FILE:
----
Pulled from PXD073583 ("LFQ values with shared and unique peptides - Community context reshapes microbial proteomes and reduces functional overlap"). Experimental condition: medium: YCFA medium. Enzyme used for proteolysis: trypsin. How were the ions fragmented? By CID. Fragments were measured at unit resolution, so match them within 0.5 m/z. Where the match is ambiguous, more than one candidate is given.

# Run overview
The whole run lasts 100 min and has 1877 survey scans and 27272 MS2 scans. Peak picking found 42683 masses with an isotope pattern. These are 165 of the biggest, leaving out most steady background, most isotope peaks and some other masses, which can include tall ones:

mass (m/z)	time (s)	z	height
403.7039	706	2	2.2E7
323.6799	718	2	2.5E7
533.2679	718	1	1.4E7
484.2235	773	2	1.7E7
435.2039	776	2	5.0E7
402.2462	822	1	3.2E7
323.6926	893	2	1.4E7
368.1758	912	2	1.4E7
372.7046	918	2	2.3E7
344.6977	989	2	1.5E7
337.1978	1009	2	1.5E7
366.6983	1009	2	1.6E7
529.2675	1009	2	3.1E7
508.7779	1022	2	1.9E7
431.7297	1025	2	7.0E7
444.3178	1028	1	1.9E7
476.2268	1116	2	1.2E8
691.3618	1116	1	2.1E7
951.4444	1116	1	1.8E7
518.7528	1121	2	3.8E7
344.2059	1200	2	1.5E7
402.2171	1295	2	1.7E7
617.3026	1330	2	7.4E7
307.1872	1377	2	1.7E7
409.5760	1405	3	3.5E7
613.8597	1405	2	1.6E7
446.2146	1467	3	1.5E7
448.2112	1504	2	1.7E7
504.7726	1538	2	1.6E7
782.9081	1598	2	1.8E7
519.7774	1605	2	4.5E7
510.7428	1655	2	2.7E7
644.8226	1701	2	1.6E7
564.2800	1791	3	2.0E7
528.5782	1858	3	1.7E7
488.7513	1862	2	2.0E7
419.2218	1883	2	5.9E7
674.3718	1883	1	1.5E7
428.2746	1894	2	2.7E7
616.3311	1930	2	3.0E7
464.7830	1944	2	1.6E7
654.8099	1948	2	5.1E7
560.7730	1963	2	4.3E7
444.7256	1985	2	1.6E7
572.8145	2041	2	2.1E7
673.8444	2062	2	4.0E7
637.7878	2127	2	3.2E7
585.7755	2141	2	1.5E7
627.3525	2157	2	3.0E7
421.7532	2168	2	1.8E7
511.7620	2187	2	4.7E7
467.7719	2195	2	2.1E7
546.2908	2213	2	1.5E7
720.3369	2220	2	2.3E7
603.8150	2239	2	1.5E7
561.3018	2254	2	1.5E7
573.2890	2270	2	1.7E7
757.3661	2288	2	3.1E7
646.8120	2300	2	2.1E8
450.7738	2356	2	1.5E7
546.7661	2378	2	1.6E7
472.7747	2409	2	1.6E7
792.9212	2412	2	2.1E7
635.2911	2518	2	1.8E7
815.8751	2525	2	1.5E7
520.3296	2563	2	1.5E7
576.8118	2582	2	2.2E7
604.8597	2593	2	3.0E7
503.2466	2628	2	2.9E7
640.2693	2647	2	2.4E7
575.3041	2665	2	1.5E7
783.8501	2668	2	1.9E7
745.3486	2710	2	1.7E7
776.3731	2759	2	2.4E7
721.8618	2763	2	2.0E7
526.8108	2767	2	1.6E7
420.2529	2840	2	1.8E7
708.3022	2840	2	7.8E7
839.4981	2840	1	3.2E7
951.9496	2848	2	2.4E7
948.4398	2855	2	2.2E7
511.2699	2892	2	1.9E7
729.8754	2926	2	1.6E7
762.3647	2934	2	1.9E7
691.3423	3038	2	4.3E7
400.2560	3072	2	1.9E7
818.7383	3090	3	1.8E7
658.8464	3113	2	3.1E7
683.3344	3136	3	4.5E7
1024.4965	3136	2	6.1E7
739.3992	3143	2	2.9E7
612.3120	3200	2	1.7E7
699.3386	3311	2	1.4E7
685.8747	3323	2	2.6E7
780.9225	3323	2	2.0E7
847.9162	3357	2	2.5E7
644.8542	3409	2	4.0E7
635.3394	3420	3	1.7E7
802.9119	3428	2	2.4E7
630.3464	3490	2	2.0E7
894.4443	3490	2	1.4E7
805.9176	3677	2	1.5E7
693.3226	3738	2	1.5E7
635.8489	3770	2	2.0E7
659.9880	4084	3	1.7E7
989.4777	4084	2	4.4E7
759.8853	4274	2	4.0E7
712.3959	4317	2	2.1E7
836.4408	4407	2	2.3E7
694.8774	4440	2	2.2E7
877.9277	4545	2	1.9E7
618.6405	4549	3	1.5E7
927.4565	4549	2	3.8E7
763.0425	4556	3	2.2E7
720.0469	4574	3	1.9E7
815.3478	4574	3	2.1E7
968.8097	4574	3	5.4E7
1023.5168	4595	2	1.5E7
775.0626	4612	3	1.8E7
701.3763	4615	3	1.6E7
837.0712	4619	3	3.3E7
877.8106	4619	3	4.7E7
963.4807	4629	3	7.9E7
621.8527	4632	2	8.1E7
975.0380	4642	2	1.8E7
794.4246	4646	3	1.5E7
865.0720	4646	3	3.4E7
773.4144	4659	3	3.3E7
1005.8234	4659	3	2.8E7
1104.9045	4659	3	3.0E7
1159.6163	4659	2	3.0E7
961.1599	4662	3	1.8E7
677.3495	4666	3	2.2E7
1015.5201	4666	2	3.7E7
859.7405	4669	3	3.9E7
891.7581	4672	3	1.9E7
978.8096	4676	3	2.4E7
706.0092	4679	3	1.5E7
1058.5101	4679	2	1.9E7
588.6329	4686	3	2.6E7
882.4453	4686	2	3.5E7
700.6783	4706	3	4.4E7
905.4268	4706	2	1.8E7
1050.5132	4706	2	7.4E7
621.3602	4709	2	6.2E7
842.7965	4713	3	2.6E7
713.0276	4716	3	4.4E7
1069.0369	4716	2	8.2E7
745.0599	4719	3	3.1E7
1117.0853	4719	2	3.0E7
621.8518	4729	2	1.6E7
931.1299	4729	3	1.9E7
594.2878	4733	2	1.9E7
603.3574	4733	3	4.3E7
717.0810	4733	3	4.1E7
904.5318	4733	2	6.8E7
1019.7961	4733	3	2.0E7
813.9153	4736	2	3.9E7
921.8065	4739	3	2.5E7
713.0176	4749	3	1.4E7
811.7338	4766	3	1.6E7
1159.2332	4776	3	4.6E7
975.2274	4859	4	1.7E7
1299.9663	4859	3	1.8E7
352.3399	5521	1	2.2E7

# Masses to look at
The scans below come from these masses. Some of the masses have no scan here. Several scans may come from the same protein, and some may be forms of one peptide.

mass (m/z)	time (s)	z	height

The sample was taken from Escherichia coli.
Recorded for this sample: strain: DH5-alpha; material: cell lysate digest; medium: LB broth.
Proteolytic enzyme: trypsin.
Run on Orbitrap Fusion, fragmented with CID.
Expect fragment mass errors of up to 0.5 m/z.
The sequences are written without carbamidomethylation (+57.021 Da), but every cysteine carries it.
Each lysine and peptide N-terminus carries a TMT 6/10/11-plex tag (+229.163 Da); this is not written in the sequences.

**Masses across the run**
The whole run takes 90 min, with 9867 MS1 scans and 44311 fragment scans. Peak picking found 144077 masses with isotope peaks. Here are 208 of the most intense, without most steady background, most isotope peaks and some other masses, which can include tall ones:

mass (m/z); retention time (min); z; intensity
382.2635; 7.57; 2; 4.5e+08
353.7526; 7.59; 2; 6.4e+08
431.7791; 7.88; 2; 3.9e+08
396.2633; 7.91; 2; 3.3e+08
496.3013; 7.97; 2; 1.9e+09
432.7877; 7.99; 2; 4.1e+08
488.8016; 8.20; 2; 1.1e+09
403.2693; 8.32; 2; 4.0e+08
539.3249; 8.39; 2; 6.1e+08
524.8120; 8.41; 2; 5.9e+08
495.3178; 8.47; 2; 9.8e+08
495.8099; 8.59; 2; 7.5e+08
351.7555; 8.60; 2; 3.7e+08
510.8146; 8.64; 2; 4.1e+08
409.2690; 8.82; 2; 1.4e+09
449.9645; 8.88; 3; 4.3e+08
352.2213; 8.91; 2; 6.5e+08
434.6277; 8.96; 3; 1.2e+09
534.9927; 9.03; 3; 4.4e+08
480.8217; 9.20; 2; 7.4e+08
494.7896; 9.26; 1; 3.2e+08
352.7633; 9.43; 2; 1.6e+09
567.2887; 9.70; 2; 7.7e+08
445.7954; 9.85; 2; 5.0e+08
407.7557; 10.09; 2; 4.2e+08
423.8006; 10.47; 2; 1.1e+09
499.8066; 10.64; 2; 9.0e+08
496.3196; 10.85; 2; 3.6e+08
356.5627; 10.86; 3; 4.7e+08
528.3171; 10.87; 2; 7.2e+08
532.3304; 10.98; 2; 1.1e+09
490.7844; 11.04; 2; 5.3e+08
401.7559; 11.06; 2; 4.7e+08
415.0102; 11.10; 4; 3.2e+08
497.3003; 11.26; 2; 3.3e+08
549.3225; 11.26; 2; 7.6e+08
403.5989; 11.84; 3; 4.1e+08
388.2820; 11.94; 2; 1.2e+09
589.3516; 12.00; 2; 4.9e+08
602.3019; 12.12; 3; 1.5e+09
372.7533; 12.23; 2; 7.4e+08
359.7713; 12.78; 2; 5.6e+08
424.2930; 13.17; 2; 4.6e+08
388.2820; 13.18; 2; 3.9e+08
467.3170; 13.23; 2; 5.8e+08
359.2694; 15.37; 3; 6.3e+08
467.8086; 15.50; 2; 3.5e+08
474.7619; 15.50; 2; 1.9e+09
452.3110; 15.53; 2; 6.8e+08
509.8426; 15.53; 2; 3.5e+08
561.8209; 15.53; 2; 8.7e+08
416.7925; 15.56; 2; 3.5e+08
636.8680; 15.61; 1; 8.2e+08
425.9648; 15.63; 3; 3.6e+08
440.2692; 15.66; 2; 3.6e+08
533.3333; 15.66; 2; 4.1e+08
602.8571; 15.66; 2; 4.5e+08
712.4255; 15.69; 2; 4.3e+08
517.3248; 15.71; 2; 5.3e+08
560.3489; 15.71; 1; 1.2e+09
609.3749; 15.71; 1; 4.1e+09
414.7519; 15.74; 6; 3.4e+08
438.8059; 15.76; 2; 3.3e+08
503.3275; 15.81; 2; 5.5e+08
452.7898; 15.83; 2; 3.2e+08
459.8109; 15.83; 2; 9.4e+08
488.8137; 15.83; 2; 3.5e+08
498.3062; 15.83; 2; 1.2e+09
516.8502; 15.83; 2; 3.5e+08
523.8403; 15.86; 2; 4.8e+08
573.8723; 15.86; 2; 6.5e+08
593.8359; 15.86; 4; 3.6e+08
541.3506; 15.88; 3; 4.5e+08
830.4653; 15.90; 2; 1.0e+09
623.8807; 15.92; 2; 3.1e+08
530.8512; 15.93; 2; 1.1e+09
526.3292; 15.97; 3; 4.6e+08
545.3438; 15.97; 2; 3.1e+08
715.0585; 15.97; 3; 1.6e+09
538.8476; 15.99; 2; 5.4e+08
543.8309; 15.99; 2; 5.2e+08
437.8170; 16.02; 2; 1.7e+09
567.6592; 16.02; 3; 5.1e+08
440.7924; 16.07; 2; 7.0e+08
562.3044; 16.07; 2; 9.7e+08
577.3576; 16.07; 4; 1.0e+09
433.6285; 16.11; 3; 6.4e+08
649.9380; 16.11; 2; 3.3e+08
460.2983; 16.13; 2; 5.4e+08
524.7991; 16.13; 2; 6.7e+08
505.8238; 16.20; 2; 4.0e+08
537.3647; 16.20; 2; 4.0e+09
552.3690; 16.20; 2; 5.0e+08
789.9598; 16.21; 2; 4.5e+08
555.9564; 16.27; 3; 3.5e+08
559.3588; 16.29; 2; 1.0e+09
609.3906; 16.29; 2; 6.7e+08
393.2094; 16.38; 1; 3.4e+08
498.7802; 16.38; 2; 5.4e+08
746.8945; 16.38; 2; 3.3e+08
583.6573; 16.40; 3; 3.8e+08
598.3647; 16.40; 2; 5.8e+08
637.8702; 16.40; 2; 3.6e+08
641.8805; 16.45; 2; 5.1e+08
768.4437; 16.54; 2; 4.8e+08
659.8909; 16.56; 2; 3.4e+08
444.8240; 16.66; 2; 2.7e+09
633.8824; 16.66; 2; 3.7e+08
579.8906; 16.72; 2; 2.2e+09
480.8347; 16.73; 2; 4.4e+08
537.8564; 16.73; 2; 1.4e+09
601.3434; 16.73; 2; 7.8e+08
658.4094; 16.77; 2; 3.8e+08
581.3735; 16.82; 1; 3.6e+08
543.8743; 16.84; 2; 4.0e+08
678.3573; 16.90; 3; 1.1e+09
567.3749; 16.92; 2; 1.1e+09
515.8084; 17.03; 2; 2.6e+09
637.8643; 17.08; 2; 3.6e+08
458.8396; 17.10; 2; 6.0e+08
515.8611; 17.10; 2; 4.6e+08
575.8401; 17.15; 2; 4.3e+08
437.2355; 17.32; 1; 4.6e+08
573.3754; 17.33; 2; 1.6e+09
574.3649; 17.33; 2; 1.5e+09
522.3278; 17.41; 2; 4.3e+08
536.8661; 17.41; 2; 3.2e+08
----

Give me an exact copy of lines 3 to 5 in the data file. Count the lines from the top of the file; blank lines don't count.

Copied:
The whole run lasts 100 min and has 1877 survey scans and 27272 MS2 scans. Peak picking found 42683 masses with an isotope pattern. These are 165 of the biggest, leaving out most steady background, most isotope peaks and some other masses, which can include tall ones:

mass (m/z)	time (s)	z	height
403.7039	706	2	2.2E7